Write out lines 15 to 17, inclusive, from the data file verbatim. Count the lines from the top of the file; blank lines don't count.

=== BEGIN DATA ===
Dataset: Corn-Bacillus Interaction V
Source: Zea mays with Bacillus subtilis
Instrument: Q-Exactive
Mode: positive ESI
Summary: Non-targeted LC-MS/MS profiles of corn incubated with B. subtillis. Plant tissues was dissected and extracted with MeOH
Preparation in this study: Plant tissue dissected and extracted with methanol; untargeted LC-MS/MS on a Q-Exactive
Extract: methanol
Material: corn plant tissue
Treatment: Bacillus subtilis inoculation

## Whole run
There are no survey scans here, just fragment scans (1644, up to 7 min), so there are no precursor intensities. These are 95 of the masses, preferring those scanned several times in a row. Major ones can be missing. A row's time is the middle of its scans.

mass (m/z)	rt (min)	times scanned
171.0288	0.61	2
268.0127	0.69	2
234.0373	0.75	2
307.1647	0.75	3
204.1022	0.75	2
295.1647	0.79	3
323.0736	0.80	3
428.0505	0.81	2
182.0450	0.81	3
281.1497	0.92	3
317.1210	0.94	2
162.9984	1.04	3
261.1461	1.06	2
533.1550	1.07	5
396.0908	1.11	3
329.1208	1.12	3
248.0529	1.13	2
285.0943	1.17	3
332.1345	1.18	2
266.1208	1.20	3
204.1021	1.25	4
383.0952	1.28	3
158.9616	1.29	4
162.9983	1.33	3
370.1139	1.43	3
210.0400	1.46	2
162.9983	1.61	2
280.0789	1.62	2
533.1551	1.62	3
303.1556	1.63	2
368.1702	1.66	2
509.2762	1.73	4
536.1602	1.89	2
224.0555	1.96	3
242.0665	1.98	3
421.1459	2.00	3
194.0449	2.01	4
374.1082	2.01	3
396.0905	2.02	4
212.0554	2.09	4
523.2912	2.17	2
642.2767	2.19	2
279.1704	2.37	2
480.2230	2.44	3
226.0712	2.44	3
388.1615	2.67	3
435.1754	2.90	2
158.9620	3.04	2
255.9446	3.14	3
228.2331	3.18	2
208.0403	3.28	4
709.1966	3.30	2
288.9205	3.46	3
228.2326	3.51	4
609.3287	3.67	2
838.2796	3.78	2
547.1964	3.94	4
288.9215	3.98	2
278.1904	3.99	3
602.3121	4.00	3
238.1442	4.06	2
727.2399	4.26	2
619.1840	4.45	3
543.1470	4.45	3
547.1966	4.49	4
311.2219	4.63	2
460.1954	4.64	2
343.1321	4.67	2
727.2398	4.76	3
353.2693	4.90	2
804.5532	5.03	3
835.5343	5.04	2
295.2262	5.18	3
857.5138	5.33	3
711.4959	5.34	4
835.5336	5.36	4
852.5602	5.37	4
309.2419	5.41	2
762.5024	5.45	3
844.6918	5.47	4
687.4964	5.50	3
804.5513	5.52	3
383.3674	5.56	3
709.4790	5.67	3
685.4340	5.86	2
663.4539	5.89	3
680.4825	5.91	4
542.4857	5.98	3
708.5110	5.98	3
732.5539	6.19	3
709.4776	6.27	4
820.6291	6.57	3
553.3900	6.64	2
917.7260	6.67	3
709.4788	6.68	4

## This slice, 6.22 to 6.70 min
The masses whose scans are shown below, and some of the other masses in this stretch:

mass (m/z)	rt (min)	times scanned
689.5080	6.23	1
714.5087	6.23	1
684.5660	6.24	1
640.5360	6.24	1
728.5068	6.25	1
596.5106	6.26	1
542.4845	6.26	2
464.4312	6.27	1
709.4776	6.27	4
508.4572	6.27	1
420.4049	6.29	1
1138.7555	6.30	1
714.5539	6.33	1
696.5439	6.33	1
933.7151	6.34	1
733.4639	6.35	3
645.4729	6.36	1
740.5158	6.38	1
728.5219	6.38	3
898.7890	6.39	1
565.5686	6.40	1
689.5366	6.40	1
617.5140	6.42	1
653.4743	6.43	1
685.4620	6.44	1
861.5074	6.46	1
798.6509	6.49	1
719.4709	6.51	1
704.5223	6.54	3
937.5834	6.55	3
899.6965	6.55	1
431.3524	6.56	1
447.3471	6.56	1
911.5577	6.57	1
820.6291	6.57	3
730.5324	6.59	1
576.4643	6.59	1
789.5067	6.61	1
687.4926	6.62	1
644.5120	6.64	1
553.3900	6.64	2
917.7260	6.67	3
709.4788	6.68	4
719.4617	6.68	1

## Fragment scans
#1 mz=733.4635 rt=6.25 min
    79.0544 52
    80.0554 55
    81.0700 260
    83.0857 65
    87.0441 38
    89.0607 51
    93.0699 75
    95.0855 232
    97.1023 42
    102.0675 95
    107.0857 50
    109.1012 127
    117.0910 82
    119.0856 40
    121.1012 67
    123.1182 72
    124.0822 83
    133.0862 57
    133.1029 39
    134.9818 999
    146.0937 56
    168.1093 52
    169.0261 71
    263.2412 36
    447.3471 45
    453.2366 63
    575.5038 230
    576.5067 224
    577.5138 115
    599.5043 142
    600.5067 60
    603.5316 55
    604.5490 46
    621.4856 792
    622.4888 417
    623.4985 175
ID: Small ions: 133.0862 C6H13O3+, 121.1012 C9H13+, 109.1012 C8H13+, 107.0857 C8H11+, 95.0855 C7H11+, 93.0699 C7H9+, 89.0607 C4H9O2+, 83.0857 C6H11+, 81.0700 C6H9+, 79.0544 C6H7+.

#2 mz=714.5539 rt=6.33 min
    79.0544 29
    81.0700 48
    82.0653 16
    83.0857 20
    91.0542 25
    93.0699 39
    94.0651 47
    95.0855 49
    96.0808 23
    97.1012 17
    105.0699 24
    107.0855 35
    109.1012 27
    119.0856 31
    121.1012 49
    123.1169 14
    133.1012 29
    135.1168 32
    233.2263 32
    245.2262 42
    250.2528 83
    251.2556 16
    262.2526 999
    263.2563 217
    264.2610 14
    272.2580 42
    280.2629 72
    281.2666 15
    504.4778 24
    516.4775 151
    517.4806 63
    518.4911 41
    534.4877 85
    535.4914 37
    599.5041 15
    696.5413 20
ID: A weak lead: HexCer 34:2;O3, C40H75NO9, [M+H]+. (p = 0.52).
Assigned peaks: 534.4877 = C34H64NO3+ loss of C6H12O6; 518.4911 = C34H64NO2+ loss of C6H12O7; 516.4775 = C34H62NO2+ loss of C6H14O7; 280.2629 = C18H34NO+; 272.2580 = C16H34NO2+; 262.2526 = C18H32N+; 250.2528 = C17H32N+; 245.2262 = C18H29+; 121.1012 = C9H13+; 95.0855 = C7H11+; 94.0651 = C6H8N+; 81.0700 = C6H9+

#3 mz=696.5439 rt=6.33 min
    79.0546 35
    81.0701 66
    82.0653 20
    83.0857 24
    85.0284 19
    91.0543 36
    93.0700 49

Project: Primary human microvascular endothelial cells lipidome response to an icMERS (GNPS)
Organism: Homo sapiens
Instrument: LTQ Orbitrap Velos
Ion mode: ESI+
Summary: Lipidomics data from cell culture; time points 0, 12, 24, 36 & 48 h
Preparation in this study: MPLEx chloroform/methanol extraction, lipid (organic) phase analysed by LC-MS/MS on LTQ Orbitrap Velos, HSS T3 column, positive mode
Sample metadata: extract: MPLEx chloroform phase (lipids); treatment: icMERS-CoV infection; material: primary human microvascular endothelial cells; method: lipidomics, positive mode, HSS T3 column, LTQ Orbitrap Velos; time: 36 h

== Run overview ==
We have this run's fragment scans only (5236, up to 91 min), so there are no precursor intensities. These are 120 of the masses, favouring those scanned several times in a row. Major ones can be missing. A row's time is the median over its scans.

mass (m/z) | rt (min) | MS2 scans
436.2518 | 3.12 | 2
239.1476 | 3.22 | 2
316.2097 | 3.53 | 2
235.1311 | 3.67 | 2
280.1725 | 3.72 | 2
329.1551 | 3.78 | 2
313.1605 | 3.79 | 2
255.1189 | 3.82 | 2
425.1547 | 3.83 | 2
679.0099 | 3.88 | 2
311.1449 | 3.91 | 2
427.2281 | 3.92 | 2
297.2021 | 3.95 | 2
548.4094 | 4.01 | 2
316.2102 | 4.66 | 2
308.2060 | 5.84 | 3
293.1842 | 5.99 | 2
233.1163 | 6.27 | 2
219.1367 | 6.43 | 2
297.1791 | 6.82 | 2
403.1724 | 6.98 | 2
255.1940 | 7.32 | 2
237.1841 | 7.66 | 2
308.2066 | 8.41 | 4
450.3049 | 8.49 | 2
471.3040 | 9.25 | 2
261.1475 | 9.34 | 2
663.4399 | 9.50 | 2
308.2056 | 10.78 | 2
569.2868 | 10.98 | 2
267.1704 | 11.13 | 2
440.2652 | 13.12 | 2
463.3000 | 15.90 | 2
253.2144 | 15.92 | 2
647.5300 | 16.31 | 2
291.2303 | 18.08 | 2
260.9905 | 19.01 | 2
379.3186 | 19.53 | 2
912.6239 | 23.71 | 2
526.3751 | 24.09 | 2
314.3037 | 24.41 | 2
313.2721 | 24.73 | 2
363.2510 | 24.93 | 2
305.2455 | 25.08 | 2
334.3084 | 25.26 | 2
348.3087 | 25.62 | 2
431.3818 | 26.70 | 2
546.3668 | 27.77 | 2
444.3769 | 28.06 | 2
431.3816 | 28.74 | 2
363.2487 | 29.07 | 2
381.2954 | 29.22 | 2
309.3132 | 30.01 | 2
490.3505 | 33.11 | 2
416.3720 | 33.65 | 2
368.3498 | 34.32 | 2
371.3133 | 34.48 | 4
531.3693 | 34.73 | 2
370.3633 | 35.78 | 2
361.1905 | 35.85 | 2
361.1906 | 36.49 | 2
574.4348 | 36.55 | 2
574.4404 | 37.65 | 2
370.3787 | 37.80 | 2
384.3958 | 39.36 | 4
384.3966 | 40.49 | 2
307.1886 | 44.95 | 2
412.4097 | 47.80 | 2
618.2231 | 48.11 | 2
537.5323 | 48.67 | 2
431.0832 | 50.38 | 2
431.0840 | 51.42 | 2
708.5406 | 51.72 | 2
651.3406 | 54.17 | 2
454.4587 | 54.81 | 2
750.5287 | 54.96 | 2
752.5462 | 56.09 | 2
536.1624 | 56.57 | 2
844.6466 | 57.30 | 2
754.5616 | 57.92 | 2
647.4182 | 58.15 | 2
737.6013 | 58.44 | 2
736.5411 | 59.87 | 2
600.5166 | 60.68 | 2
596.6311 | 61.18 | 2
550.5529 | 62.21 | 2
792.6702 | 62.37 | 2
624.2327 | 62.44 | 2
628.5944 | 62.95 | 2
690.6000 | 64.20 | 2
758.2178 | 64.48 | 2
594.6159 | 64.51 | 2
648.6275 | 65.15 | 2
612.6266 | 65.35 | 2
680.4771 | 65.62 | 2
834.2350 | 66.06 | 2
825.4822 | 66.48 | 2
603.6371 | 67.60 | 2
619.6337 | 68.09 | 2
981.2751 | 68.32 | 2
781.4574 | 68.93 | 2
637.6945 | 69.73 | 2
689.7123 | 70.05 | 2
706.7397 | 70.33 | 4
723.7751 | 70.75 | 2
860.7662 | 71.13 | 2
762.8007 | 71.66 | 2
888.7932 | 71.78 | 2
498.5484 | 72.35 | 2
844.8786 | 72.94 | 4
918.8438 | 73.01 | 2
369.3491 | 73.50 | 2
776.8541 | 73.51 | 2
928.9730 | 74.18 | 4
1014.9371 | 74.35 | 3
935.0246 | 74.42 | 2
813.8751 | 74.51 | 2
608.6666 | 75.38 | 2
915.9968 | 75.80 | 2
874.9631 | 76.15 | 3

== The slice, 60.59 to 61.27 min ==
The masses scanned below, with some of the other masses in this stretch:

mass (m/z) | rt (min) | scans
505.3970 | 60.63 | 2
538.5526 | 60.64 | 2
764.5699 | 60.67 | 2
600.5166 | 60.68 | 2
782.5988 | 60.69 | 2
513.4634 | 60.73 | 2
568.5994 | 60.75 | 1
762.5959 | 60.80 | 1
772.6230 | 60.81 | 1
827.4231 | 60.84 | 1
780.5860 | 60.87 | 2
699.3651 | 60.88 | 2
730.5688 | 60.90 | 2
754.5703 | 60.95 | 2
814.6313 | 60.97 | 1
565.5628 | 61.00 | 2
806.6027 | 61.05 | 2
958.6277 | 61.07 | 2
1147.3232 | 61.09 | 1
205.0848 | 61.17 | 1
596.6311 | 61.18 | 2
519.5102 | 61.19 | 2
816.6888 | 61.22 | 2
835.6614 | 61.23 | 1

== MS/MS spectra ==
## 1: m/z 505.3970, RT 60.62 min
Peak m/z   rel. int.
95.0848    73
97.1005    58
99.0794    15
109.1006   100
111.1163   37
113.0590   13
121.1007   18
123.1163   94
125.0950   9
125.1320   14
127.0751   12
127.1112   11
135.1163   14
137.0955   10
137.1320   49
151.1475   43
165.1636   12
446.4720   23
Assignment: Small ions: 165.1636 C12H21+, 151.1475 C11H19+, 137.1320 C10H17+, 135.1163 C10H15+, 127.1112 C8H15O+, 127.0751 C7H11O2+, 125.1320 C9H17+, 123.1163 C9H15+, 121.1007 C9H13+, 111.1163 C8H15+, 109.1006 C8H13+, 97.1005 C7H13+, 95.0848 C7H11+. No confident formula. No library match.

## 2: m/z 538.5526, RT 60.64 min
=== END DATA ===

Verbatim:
234.0373	0.75	2
307.1647	0.75	3
204.1022	0.75	2